This I recall to my mind, therefore have I hope.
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EXPOSITORY (ENGLISH BIBLE)This I recall to my mind.—Better, This will I recall. The first gleam of hope breaks through the darkness. The sorrow has not been in vain; it has brought humility, and out of humility springs hope.Lamentations 3:21-23. This I recall to my mind, &c. — Here the prophet begins to suggest motives of patience and consolation: as if he had said, I call to mind the following considerations, and thereupon I conceive hope and comfort. And surely they are such as afford a sufficient ground for trusting in God under the severest trials. It is of the Lord’s mercies that we are not consumed — It is not clear that this is the exact sense of the Hebrew, in which there is nothing for it is of. The LXX. translate the verse, τα ελεη κυριου, οτι ουκ εξελιπε με. The mercies of the Lord, because they have not left, or do not leave, me: that is, I rely on, and derive hope and consolation from, the mercies of the Lord, which still continue to prevent and follow me. Because his compassions fail not — Ου συντελεσθησαν, are not finished, exhausted, or brought to an end. They are new every morning: great, &c. — Thy mercies are renewed to us every day, one following another; and thy faithfulness in performing them is as great as thy goodness in promising them. God’s mercy and truth, or fidelity, are usually joined together. Blaney connects these three verses thus: “This I revolve in my heart, therefore will I have hope; the mercies of Jehovah, that they are not exhausted, that they fail not; new are his compassions every morning; great is thy faithfulness.” According to our translation the prophet represents himself as calling to mind that, as a sinner, he deserved to be cut off, and delivered up to future punishment, and should certainly have been thus destroyed but for the mercies of God; while his people, for their sins, would have been so totally consumed that no remnant of them would have been left. “As, however, the Lord had mercifully spared him, and had not utterly destroyed them; as his compassions were plenteous and unfailing, and every morning renewed to him, in the continuance of his life, and many unmerited benefits; and as God had given many precious promises to Israel, and to every believer, and, in his great faithfulness, had always performed them to those who trusted in them; so he found there was yet encouragement to hope, and to exercise patience and repentance in expectation of returning comfort.” — Scott.
and therefore have I hope; this revived his hope, which he was ready to say was perished from the Lord, and there was no foundation for it; but now he saw there was, and therefore took heart, and encouraged himself in the grace and mercy of God.This I recall to my mind, therefore have I hope.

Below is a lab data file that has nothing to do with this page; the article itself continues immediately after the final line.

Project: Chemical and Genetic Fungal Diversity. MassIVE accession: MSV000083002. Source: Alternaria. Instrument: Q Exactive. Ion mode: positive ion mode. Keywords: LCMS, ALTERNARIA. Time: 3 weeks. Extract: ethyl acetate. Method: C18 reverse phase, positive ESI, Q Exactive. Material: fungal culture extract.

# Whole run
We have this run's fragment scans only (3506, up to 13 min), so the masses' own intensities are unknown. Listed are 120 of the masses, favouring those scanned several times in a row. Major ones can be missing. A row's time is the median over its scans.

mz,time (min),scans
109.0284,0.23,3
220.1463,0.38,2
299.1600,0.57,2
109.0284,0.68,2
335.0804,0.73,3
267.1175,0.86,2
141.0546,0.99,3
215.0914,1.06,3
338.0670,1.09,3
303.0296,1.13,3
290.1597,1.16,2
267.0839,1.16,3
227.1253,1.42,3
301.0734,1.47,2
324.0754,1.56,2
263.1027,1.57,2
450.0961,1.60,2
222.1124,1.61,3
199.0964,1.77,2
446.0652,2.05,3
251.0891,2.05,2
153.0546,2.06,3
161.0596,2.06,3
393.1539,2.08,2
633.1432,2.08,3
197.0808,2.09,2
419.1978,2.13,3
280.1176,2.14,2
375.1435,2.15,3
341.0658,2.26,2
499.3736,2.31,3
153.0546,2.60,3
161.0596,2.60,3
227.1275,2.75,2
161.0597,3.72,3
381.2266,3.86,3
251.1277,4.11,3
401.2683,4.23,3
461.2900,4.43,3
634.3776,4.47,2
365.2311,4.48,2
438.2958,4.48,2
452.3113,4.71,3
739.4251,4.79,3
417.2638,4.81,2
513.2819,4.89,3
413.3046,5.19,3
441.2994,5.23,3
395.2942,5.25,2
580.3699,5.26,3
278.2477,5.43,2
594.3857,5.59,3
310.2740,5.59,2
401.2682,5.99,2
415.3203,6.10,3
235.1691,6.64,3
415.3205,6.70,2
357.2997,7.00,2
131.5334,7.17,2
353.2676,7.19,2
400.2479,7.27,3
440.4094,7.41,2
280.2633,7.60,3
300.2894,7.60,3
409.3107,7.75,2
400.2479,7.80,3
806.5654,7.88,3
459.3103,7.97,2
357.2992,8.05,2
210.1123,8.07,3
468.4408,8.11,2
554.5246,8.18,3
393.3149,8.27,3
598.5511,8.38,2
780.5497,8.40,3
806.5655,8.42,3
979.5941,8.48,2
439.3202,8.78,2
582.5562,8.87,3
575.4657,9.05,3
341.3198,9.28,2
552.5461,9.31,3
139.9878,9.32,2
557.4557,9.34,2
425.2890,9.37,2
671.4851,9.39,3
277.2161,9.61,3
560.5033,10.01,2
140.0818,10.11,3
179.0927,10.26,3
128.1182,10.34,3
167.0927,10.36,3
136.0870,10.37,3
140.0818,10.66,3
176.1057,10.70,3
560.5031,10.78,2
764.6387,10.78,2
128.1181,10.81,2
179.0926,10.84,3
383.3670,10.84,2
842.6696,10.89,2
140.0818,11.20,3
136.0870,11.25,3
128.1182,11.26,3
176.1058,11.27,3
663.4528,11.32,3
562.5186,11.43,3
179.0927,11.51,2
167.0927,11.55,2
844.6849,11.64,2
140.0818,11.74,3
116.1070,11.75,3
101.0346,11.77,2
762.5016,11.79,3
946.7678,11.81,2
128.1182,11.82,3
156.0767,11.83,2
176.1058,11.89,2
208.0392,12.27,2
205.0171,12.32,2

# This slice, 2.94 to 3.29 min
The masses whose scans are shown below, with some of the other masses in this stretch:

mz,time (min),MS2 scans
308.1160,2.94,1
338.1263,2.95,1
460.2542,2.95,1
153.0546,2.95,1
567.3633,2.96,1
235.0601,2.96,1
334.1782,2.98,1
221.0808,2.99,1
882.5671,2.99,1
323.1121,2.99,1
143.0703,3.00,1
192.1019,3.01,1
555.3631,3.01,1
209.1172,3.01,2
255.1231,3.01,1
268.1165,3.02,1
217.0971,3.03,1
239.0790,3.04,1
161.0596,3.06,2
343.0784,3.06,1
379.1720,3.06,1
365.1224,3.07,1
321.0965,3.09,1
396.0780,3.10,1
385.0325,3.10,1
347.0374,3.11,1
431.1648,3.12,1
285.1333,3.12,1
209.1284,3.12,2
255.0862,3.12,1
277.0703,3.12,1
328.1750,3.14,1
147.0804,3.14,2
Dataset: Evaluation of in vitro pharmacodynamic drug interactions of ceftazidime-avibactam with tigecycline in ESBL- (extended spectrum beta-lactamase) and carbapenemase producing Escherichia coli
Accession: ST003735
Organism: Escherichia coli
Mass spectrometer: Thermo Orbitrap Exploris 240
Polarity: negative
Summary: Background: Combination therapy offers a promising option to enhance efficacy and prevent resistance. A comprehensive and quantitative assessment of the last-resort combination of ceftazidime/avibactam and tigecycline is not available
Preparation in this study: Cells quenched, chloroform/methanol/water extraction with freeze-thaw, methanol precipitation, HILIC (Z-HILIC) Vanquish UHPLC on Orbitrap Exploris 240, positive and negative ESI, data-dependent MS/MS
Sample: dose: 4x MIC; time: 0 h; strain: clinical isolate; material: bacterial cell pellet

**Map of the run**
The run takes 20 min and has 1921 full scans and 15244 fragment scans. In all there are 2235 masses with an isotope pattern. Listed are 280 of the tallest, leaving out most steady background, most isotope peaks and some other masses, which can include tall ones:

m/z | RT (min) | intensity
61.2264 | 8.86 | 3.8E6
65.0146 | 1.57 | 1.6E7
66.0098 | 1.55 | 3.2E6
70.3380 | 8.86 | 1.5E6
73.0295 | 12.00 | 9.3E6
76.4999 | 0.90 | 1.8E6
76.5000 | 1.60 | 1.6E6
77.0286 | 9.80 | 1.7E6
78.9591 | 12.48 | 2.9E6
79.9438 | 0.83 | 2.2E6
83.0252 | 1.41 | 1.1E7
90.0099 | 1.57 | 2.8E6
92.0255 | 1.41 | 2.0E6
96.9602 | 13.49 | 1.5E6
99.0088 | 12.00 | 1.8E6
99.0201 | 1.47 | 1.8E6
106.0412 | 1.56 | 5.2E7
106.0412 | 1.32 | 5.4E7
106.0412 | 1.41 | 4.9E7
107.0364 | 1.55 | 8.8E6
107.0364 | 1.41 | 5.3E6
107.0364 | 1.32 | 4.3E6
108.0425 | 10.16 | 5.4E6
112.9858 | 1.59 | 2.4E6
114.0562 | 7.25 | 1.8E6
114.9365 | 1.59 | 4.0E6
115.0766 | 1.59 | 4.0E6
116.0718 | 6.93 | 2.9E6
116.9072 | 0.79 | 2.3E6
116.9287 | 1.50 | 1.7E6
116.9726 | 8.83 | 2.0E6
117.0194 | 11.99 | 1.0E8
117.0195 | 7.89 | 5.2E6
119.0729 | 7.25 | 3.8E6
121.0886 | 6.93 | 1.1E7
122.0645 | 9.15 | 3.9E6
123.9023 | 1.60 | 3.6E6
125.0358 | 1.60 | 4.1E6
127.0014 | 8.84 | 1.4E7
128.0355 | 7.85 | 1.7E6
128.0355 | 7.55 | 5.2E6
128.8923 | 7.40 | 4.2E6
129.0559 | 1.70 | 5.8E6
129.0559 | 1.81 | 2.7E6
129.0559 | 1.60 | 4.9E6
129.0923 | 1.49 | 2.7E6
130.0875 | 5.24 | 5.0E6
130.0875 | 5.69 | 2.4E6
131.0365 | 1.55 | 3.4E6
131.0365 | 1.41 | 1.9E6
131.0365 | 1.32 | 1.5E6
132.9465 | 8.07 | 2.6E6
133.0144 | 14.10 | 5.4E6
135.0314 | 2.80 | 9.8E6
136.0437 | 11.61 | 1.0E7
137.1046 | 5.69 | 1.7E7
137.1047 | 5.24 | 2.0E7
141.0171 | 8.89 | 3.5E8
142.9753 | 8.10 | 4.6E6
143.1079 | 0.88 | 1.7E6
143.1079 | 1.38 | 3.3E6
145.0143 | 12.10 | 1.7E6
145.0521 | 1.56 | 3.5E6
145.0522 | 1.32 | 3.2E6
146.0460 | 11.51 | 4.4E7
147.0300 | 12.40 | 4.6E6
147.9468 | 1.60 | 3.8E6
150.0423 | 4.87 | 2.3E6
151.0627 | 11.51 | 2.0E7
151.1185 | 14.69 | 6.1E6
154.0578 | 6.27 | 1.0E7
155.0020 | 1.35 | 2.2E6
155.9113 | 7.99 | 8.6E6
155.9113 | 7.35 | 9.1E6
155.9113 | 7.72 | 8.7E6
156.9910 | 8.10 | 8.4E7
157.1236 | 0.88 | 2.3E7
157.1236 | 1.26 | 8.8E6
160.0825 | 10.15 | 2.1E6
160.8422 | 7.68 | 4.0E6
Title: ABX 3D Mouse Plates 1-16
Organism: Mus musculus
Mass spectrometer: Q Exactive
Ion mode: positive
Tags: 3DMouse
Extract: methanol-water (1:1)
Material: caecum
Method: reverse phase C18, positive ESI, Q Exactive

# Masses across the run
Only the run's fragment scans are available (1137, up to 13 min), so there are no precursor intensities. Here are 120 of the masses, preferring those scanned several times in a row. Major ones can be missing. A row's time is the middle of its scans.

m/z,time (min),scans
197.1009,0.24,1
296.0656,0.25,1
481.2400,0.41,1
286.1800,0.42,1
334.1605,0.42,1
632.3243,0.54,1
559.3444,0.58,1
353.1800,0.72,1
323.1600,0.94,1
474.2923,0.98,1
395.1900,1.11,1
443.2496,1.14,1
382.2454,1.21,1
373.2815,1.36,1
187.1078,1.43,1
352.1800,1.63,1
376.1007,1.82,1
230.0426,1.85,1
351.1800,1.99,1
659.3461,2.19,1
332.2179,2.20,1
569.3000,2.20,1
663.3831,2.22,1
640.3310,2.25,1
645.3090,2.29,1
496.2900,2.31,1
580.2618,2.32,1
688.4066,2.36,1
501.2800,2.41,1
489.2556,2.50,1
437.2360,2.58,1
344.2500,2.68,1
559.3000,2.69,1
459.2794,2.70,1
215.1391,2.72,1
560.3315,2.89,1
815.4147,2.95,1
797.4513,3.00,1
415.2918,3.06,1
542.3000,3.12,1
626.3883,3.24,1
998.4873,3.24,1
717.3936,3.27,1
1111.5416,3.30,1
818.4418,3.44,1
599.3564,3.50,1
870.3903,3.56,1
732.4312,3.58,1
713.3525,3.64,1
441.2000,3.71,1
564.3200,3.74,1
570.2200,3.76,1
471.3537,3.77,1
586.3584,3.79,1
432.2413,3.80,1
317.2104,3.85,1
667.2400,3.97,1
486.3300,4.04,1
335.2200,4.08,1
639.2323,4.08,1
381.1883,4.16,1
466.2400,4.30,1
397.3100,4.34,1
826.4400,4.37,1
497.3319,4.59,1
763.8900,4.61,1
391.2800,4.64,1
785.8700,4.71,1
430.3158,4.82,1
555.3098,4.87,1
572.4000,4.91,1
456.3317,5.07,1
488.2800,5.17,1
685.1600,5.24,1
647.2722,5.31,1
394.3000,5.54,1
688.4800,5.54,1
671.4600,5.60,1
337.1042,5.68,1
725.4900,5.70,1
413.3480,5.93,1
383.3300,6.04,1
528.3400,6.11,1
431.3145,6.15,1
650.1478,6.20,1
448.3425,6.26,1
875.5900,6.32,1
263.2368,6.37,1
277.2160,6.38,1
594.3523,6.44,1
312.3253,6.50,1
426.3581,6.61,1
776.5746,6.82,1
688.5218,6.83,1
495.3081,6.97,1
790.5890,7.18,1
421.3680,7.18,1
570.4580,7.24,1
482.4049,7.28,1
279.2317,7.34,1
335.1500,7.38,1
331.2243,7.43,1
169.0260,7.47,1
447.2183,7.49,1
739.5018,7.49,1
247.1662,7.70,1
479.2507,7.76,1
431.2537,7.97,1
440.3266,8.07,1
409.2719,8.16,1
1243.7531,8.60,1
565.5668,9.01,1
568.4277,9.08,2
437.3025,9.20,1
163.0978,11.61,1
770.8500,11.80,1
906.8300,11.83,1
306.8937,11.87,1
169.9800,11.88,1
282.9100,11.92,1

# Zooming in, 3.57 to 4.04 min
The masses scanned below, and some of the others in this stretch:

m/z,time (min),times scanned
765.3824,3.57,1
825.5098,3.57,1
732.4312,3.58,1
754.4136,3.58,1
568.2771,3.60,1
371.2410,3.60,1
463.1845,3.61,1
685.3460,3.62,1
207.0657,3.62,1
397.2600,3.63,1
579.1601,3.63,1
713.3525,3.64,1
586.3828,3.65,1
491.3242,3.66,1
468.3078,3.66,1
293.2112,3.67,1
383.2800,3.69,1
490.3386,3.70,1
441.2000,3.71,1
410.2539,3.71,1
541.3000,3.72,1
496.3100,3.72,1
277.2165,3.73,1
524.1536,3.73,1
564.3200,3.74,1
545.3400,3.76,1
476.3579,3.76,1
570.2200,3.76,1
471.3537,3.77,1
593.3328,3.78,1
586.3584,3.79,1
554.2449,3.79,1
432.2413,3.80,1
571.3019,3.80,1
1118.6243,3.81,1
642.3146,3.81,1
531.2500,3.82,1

EXEGETICAL (ORIGINAL LANGUAGES)21. This and the previous v. are akin in thought to Psalm 42:4-5 (Hebrews 5, 6), and, inasmuch as the words there corresponding to This I recall of the present passage have reference to that which follows, these words also are made (so Löhr and Pe.) to relate to the more hopeful thoughts that come in Lamentations 3:22 and onwards. But the structure of the poem, Lamentations 3:21 being the third (and last) of its group, and the previous context form an argument that the last words of Lamentations 3:20 are what the prophet recalls for his comfort. The humility arising from sin dwelt upon and acknowledged produces in due course a sense that contrition will be accepted and deliverance granted. Hence arises the change of tone in the section which follows.Verse 21. - This I recall to my mind, etc.; viz. that thou wilt remember me, or, thy faithfulness (ver. 20). Here again there appears to be a reminiscence of a passage in Psalm 42. (ver. 4). Others suppose that "this" refers to the following verses; but in this case a new section would begin in the middle of a triad (the triad of verses beginning with zayin), which is certainly improbable. Job 9:18, only ממרורים being exchanged for מרורים. Of these two forms, the first occurs only in Job, l.c.; the latter denotes, in Exodus 12:8 and Numbers 9:11, "bitter herbs," but here "bitternesses." The reality (viz., bitter sorrow) is what Jeremiah threatens the people with in Jeremiah 9:14; Jeremiah 23:15. The figure employed in Lamentations 3:16 is still stronger. "He made my teeth be ground down on gravel." חצץ means a gravel stone, gravel, Proverbs 20:17. גּרס (which occurs only in Psalm 119:20 as well as here, and is allied to גּרשׂ, from which comes גּרשׂ, something crushed, Leviticus 2:14, Leviticus 2:16) signifies to be ground down, and in Hiphil to grind down, not to cause to grind; hence בּחצץ cannot be taken as a second object, "He made my teeth grind gravel" (Ewald); but the words simply mean, "He ground my teeth on the gravel," i.e., He made them grind away on the gravel. As regards the application of the words, we cannot follow the older expositors in thinking of bread mixed with stones, but must view the giving of stones for bread as referring to cruel treatment. The lxx have rendered הכפּישׁני by ἐψώμισέν με σποδόν, the Vulgate by cibavit me cinere. This translation has not been lexically established, but is a mere conjecture from Psalm 102:10. The ἁπ λεγ. ̔́̔̀נבך̓̀צ is allied with ,כּבשׁsubigere, and means in Rabbinic, deprimere; cf. Buxtorf, Lex. Rabb. s.v. Similarly, the Chaldee had previously explained the words to mean humiliavit ( )כּנעme in cinere; and Raschi, כפה inclinavit s. subegit me. Luther follows these in his rendering, "He rolls me in the ashes," which is a figure signifying the deepest disgrace and humiliation, or a hyperbolical expression for sprinkling with ashes (Ezekiel 27:30), as a token of descent into the depths of sorrow.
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